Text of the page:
But MCA evidently noticed her, obviously sensing a possible star attraction in the making. Thelma was billed as "The Female Paul Whiteman" (Paul Whiteman was the greatest bandleader of the day, but the epithet might indicate that Thelma had received classical training, as Whiteman had) and "The Beautiful Blonde Siren of Syncopation."

Thelma's band included some of the great names of Chicago jazz--Gene Krupa (already mentioned) and Bud Jacobson, for example. She made four recordings in Chicago in March, 1928, and two others in New York (with entirely different personnel, including the great pianist Bob Zurke) in September of that year. For years, record collectors guessed as to who was on these recordings, but the pianist on the Chicago recordings, Bill Otto ( still living, as of 1994, uncle of John Otto, a contemporary Chicago jazz musician) has identified the musicians for us.

Bill Otto remembers Thelma as a very attractive ("even voluptuous") young woman who was trying to lead a band of young men who were constantly trying to "hit" on her. Difficult professional relationships with the members of her all male band might explain the apparent turnover of personnel. (See liner notes by Frank Powers to IAJRC CD "THE OBSCURE AND NEGLECTED CHICAGOANS. With an injection of humor, Powers intentionally misnames Thelma's band as "Thelma Terry and Her Boyfriends.")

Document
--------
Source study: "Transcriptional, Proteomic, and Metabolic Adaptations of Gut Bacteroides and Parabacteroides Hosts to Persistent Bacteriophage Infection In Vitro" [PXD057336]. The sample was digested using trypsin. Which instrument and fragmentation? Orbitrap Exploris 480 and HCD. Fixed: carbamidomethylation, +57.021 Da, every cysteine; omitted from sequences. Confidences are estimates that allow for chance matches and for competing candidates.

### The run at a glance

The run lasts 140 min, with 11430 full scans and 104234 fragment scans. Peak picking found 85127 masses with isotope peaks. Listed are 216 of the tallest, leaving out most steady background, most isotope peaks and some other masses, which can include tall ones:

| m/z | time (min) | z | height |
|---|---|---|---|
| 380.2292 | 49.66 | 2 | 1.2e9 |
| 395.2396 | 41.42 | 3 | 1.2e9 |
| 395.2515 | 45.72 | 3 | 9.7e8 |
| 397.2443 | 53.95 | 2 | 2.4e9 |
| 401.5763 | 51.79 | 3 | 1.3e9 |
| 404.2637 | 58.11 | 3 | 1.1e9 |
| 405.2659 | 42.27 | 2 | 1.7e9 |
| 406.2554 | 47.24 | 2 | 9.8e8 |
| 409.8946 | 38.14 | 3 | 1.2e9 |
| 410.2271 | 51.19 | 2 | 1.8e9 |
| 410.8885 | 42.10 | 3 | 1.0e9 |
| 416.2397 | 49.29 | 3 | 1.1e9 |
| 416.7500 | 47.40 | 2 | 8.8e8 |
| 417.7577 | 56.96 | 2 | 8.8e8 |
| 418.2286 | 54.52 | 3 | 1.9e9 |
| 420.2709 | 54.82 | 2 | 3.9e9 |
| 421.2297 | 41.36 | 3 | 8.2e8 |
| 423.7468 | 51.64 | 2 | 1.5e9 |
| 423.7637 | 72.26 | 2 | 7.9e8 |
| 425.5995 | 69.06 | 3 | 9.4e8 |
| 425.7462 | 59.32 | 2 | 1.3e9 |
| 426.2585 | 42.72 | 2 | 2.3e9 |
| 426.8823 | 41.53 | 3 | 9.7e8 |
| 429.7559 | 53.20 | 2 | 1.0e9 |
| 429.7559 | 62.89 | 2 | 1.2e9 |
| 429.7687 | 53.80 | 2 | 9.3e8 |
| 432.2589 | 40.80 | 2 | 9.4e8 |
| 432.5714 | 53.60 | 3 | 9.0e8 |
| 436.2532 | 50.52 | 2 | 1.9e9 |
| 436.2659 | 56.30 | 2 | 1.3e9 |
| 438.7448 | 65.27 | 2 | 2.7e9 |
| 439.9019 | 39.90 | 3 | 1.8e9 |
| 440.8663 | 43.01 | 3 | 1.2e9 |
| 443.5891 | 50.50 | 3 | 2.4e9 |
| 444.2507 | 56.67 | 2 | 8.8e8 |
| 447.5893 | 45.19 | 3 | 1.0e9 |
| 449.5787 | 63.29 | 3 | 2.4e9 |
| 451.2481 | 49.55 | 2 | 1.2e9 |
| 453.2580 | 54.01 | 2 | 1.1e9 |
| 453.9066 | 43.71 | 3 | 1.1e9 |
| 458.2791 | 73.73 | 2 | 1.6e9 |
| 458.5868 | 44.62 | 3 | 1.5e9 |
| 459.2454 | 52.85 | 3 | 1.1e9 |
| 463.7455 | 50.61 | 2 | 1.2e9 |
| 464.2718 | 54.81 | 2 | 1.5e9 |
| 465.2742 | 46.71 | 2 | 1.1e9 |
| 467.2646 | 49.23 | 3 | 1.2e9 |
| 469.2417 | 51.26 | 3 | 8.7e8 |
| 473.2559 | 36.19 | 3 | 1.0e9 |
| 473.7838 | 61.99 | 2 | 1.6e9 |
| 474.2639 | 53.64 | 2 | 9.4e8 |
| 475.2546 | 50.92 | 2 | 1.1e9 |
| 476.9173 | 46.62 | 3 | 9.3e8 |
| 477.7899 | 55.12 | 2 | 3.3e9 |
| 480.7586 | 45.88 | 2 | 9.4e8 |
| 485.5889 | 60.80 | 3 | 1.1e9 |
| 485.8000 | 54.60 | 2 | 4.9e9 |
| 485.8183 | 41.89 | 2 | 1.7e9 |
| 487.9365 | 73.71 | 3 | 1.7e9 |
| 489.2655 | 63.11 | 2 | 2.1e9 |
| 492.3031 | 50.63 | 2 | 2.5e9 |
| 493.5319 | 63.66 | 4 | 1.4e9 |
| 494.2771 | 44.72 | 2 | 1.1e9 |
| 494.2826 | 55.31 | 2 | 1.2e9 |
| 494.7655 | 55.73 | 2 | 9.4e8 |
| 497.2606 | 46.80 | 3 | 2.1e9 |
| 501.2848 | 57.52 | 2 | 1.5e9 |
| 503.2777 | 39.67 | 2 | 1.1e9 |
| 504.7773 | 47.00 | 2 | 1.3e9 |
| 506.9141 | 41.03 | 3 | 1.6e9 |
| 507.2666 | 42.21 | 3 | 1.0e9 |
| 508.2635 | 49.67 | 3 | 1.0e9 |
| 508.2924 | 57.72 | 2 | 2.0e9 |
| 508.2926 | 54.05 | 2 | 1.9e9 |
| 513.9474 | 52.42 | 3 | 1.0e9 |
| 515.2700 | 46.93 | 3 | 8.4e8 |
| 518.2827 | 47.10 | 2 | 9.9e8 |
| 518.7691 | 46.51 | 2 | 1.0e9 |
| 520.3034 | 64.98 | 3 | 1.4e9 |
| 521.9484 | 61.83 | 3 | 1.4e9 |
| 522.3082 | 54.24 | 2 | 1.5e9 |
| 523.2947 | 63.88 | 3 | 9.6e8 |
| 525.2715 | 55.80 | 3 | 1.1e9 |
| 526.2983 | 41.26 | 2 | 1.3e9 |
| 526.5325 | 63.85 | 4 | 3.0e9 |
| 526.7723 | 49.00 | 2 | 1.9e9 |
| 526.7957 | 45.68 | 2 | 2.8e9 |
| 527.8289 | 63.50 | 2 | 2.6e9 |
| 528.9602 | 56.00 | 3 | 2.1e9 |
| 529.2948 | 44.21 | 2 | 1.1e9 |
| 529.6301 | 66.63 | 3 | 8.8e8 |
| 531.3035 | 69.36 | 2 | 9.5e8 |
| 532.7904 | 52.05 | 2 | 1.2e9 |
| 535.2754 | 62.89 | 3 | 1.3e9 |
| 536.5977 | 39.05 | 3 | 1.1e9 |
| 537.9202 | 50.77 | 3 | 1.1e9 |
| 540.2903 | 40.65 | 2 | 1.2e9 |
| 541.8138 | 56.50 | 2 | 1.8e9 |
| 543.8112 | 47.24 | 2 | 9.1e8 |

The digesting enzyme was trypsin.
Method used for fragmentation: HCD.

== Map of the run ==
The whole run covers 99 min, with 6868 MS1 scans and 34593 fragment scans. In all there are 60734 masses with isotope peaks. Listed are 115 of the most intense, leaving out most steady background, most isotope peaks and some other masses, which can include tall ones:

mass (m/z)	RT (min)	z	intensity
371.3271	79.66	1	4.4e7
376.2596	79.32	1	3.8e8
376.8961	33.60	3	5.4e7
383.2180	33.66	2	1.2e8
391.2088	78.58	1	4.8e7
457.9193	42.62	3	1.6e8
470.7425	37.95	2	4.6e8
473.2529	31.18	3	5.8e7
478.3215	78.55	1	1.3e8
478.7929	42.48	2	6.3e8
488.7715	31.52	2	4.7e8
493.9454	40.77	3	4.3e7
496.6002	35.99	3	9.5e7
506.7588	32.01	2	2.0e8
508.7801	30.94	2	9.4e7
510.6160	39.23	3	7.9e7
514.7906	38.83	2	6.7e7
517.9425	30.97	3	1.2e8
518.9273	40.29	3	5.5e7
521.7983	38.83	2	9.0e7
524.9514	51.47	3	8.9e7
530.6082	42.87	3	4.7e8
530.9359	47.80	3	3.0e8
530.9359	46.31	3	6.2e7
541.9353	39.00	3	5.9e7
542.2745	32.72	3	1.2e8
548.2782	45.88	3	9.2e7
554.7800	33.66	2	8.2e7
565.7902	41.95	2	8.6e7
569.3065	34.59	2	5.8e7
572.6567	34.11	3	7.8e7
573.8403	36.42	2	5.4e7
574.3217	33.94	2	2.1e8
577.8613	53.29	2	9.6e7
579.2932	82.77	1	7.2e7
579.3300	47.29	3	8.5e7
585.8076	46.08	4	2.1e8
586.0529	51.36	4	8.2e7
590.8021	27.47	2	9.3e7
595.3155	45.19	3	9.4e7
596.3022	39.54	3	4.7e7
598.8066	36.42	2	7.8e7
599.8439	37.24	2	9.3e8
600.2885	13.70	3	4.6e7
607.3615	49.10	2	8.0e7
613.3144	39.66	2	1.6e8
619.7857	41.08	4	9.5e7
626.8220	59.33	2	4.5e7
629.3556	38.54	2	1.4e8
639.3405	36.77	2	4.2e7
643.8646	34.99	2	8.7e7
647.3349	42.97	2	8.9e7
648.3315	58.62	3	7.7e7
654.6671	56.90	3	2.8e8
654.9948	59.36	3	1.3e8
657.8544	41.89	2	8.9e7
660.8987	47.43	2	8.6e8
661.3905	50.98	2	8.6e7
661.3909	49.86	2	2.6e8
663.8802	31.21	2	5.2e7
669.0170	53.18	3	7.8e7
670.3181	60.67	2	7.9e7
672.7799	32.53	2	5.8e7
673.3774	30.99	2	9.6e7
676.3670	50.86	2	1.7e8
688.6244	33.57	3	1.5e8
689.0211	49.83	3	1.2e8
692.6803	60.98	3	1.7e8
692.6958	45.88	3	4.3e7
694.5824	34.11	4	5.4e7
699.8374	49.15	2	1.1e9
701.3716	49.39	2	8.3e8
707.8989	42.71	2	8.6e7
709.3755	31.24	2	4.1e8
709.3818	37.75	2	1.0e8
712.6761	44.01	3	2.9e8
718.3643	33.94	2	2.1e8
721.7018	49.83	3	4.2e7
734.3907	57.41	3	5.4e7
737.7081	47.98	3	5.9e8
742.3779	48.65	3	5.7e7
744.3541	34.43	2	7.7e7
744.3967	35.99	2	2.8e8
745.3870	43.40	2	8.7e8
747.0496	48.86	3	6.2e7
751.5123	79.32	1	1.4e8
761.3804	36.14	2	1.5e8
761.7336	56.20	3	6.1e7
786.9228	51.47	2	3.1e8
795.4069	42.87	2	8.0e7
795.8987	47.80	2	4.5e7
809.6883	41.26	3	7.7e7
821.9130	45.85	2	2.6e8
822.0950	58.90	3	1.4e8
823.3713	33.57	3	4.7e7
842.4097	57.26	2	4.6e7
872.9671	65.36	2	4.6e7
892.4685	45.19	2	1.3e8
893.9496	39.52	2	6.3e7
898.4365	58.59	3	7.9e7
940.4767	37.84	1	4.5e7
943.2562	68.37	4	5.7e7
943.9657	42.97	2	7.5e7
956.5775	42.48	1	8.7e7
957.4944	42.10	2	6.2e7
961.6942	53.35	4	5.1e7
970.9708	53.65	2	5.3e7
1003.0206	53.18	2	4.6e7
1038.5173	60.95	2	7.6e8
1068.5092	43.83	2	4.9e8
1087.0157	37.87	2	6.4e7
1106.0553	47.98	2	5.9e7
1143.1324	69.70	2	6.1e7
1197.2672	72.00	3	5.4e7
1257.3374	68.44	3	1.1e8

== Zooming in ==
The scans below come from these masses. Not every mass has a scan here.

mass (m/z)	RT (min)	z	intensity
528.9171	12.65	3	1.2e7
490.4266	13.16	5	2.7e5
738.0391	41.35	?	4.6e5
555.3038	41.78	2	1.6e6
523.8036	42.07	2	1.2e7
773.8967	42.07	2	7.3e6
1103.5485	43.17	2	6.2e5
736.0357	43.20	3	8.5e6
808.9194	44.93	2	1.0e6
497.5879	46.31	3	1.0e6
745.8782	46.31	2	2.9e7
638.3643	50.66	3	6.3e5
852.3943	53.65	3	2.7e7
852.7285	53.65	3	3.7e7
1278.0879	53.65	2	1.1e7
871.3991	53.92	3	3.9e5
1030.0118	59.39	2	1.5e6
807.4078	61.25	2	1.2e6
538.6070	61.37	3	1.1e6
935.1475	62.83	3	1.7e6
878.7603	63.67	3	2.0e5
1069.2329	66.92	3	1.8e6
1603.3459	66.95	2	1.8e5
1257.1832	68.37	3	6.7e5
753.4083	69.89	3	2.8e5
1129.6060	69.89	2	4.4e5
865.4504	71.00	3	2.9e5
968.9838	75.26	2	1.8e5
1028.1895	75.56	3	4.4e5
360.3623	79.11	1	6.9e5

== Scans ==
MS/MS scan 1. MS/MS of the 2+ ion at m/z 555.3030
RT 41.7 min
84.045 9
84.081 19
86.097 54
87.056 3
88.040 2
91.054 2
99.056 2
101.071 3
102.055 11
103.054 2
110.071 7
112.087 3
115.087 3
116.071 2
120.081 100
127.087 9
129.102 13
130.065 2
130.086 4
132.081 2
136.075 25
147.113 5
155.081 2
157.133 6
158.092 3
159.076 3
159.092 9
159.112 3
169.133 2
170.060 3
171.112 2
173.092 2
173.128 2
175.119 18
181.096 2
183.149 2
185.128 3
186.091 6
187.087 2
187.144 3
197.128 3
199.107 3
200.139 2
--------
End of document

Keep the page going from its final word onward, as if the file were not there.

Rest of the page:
Whatever the fate of Thelma's touring band, she seems to have settled in Chicago at a place called "The Golden Pumpkin" in 1929. With the Great Depression hitting the music industry, there were fewer places to play real jazz. People had no money for records, and preferred to stay home to listen to the radio for free. Male jazz musicians could find work in radio,or they could play for weddings and parties in funny costumes, but this meant playing music they did not like. Thelma's options, it seems, would have been far more limited, given the attitudes towards women of the time. But she continued to lead her band, and seems to have shown a great deal of generosity to some musicians who could not find work that they liked--Bud Jacobson and Bud Freeman (later to become a world famous tenor saxophonist), for example. There were, more often than not, more musicians sitting in on Thelma's band than paying customers at the Golden Pumpkin (according to Richard Sudhalter, LOST CHORDS (Oxford University Press, 1998), p. 217).